According to a review of no less than 17 studies, both short and long-term air pollution from vehicle exhausts or coal burning is found to be associated with high blood pressure.
The researchers who analysed all 17 studies of pollution and hypertension found that short term exposure to sulfur dioxide from the burning of fossil fuels were associated with high blood pressure risk.
They were also able to find the same association with long-term exposure to nitrogen dioxide, which is omitted from both power plants and vehicle exhausts.
Speaking to Reuters Health, Tao Liu, senior author of the study said that:
There is a linear relationship between air pollution and hypertension, which indicated that even a very low level of air pollution might induce hypertension risk
“Therefore, everyone should be concerned about the effects of air pollution on their blood pressure even if there is a very low air pollution level in their living environment.”
He added that it was “impossible” to remove all air pollutants from the environments.
The data pooled from the studies amounted to the involvement of 330,000 people, with more than 108,000 hypertension patients and 220,000 healthy controls.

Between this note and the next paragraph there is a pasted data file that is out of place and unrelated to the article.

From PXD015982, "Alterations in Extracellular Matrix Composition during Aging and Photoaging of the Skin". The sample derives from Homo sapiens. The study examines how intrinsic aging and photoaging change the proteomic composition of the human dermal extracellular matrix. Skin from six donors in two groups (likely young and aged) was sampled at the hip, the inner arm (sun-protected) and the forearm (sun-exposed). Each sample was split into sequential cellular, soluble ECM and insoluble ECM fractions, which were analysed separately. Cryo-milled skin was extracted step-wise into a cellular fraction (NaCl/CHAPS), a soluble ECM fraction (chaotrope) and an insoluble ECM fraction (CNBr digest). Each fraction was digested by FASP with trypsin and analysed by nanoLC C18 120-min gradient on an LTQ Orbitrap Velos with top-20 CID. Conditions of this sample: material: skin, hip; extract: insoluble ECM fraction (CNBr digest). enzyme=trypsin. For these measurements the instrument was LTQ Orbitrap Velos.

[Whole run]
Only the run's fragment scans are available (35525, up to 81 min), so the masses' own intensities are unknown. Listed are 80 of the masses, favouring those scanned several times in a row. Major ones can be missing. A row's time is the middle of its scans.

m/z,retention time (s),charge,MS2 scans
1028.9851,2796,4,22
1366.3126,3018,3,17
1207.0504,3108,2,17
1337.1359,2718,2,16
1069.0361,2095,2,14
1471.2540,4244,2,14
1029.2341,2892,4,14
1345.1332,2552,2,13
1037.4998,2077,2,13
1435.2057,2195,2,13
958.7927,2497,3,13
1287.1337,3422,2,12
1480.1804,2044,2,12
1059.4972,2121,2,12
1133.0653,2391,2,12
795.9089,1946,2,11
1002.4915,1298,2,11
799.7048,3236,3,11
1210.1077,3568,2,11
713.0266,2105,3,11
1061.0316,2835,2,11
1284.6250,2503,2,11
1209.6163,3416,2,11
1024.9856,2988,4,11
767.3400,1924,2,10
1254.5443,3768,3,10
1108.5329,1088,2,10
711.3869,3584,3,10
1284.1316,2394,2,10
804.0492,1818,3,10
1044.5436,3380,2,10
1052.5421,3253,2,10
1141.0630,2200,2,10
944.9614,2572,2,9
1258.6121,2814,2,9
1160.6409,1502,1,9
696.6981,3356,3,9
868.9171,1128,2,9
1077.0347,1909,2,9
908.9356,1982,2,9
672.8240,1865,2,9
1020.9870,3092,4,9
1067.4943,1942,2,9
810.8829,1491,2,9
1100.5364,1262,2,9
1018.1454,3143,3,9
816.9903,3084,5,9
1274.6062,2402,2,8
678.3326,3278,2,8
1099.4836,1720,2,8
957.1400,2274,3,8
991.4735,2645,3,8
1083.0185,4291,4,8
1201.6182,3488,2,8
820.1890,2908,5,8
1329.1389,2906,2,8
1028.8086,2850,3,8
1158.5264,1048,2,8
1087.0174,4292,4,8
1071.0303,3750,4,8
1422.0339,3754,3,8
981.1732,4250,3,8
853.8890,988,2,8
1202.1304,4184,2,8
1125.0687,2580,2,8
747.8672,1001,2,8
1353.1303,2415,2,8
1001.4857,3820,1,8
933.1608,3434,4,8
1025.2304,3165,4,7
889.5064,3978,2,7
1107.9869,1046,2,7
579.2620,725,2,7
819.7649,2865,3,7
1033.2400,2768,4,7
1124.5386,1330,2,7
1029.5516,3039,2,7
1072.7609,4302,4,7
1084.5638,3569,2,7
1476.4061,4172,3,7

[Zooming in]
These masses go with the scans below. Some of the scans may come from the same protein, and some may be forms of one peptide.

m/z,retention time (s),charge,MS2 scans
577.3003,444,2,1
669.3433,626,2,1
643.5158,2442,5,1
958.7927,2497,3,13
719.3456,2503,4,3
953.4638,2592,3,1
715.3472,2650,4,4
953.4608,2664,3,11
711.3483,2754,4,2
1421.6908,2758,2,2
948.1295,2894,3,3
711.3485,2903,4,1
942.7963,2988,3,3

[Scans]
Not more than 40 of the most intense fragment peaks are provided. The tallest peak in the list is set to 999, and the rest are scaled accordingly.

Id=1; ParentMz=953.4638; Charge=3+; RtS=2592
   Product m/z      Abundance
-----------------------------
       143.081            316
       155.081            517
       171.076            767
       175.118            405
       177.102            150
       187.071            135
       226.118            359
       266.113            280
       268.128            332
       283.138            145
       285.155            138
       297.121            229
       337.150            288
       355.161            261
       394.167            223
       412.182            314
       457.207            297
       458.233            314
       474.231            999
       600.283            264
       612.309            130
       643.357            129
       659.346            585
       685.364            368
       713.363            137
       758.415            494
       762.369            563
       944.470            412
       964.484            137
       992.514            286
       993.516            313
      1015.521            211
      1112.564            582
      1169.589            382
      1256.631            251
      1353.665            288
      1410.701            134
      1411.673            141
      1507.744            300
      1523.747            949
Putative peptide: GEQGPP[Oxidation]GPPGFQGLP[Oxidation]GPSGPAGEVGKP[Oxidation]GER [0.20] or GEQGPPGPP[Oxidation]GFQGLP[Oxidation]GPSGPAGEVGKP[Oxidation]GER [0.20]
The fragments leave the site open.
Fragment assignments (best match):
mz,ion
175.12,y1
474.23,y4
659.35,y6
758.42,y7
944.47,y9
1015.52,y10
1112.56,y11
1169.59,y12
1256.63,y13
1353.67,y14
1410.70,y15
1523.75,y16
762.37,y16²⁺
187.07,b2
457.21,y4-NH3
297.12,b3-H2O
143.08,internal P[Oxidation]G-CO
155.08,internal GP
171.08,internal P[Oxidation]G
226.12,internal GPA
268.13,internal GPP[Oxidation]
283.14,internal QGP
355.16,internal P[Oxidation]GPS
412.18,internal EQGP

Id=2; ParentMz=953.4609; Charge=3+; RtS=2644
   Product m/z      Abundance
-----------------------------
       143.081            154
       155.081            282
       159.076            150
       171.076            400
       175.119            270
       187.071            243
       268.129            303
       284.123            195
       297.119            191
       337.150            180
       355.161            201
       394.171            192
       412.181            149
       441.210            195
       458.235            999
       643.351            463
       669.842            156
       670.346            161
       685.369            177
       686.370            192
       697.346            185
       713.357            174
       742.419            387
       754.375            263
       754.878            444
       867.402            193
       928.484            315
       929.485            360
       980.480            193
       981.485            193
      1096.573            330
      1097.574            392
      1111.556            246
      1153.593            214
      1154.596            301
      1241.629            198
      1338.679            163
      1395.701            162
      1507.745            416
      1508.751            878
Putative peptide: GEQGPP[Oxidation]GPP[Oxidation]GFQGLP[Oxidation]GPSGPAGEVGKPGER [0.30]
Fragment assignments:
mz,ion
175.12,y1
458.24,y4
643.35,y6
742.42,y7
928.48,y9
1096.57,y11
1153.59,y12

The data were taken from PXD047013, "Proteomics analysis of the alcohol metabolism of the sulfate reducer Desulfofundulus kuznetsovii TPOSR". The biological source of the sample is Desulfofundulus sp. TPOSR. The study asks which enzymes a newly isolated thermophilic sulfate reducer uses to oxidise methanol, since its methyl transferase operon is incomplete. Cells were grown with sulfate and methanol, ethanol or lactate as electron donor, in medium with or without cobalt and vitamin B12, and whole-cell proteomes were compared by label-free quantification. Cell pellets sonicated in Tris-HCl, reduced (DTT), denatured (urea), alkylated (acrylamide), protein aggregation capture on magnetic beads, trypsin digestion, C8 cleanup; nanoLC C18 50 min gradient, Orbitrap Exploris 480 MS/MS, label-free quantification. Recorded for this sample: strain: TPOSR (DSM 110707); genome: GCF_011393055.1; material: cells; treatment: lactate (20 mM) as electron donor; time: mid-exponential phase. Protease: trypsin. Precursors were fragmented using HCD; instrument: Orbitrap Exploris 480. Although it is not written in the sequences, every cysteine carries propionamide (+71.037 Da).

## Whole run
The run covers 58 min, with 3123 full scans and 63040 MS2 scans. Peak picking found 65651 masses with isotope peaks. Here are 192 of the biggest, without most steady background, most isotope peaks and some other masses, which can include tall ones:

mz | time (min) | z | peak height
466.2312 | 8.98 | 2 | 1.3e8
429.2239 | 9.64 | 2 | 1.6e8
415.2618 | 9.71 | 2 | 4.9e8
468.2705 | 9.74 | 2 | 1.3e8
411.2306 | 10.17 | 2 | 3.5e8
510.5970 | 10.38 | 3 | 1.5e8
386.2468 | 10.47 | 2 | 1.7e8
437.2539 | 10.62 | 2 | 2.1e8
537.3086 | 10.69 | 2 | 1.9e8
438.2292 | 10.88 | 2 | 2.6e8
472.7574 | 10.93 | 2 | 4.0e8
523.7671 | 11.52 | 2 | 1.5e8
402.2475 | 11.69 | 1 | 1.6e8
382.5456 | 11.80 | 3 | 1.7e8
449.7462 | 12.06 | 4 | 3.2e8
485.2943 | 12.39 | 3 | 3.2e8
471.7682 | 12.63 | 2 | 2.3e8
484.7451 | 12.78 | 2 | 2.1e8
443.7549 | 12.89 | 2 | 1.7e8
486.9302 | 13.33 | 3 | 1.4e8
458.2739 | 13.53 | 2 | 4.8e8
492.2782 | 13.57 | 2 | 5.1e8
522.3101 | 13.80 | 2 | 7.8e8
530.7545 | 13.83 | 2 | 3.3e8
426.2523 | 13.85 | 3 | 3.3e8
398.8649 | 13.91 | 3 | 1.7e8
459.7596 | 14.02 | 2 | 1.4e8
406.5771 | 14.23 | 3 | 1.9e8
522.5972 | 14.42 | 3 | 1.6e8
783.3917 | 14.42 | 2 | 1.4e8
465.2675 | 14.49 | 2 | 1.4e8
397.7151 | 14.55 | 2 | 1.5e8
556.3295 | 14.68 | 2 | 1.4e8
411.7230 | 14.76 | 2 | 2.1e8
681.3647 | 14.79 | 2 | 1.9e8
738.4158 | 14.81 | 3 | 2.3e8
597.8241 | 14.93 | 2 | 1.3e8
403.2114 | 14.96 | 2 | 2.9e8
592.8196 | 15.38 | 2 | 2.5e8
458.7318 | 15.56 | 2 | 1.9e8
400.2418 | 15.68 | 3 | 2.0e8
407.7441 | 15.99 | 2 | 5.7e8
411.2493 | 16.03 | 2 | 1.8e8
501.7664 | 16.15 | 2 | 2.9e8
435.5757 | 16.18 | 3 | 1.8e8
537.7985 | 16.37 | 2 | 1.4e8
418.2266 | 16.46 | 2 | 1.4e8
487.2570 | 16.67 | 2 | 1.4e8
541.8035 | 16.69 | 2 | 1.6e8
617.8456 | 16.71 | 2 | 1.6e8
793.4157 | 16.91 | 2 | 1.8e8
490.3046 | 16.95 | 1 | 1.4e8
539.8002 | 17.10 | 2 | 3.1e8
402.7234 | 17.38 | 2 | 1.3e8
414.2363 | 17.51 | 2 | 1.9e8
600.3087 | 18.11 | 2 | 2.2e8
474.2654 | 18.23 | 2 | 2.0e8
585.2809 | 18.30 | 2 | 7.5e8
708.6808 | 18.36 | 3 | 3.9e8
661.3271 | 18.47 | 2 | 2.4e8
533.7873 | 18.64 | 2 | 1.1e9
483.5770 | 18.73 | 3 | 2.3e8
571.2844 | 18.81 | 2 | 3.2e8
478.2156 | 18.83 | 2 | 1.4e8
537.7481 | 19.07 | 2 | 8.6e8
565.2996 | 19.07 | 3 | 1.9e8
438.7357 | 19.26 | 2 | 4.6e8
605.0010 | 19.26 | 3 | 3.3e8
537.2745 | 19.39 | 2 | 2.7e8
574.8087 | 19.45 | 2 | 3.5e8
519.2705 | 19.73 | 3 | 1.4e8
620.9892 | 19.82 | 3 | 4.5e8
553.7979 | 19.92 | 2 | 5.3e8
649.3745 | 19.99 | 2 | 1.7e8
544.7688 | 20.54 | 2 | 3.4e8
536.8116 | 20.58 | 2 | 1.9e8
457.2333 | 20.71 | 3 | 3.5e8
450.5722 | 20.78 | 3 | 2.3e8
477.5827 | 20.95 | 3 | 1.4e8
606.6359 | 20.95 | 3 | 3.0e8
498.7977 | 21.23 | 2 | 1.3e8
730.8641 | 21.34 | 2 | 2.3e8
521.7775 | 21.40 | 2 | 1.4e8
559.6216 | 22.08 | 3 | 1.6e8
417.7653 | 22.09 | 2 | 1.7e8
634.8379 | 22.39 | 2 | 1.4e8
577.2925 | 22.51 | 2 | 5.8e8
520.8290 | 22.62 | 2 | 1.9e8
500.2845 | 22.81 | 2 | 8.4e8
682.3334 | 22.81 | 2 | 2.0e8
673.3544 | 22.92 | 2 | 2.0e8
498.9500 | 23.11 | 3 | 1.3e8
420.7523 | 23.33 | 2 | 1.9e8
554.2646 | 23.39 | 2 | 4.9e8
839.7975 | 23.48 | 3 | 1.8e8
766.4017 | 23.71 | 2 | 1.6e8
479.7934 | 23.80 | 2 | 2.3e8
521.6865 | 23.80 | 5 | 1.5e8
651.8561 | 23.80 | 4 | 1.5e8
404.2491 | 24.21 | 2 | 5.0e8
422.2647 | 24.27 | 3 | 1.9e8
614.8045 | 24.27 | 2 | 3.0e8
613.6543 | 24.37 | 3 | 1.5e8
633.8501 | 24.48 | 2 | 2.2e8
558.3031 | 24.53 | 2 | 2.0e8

High blood pressure was defined as systolic blood pressure more than 140 mm Hg and/or diastolic blood pressure over 90 mm Hg or by anti-hypertensive drug use.
Air pollution was then assessed by averaging the data from the nearest monitoring stations.
Liu said that more studies were needed to understand the relationship between air pollution and blood pressure and that, “without a clear mechanism we cannot conclude that pollution ‘causes’ hypertension.”
He continued, saying that, “we should recall (going back to 1954) that epidemiological evaluations provided strong statistical support in linking cigarette smoke and cancer.”
In the UK air pollution causes up to 50,000 early deaths every single year and MPs have called for more action to tackle the issue.
This includes giving cities with illegal levels of air pollution the power to demand charges from some of the most polluting road vehicles.
Earlier in the week it was announced that European cities are set to benefit from greater involvement with EU legislation in regards to air pollution thanks to a new pact known as the Pact of Amsterdam.
New London mayor, Sadiq Khan, is also set to consult with residents in the coming weeks over a number of measures aimed at cutting air pollution in the capital.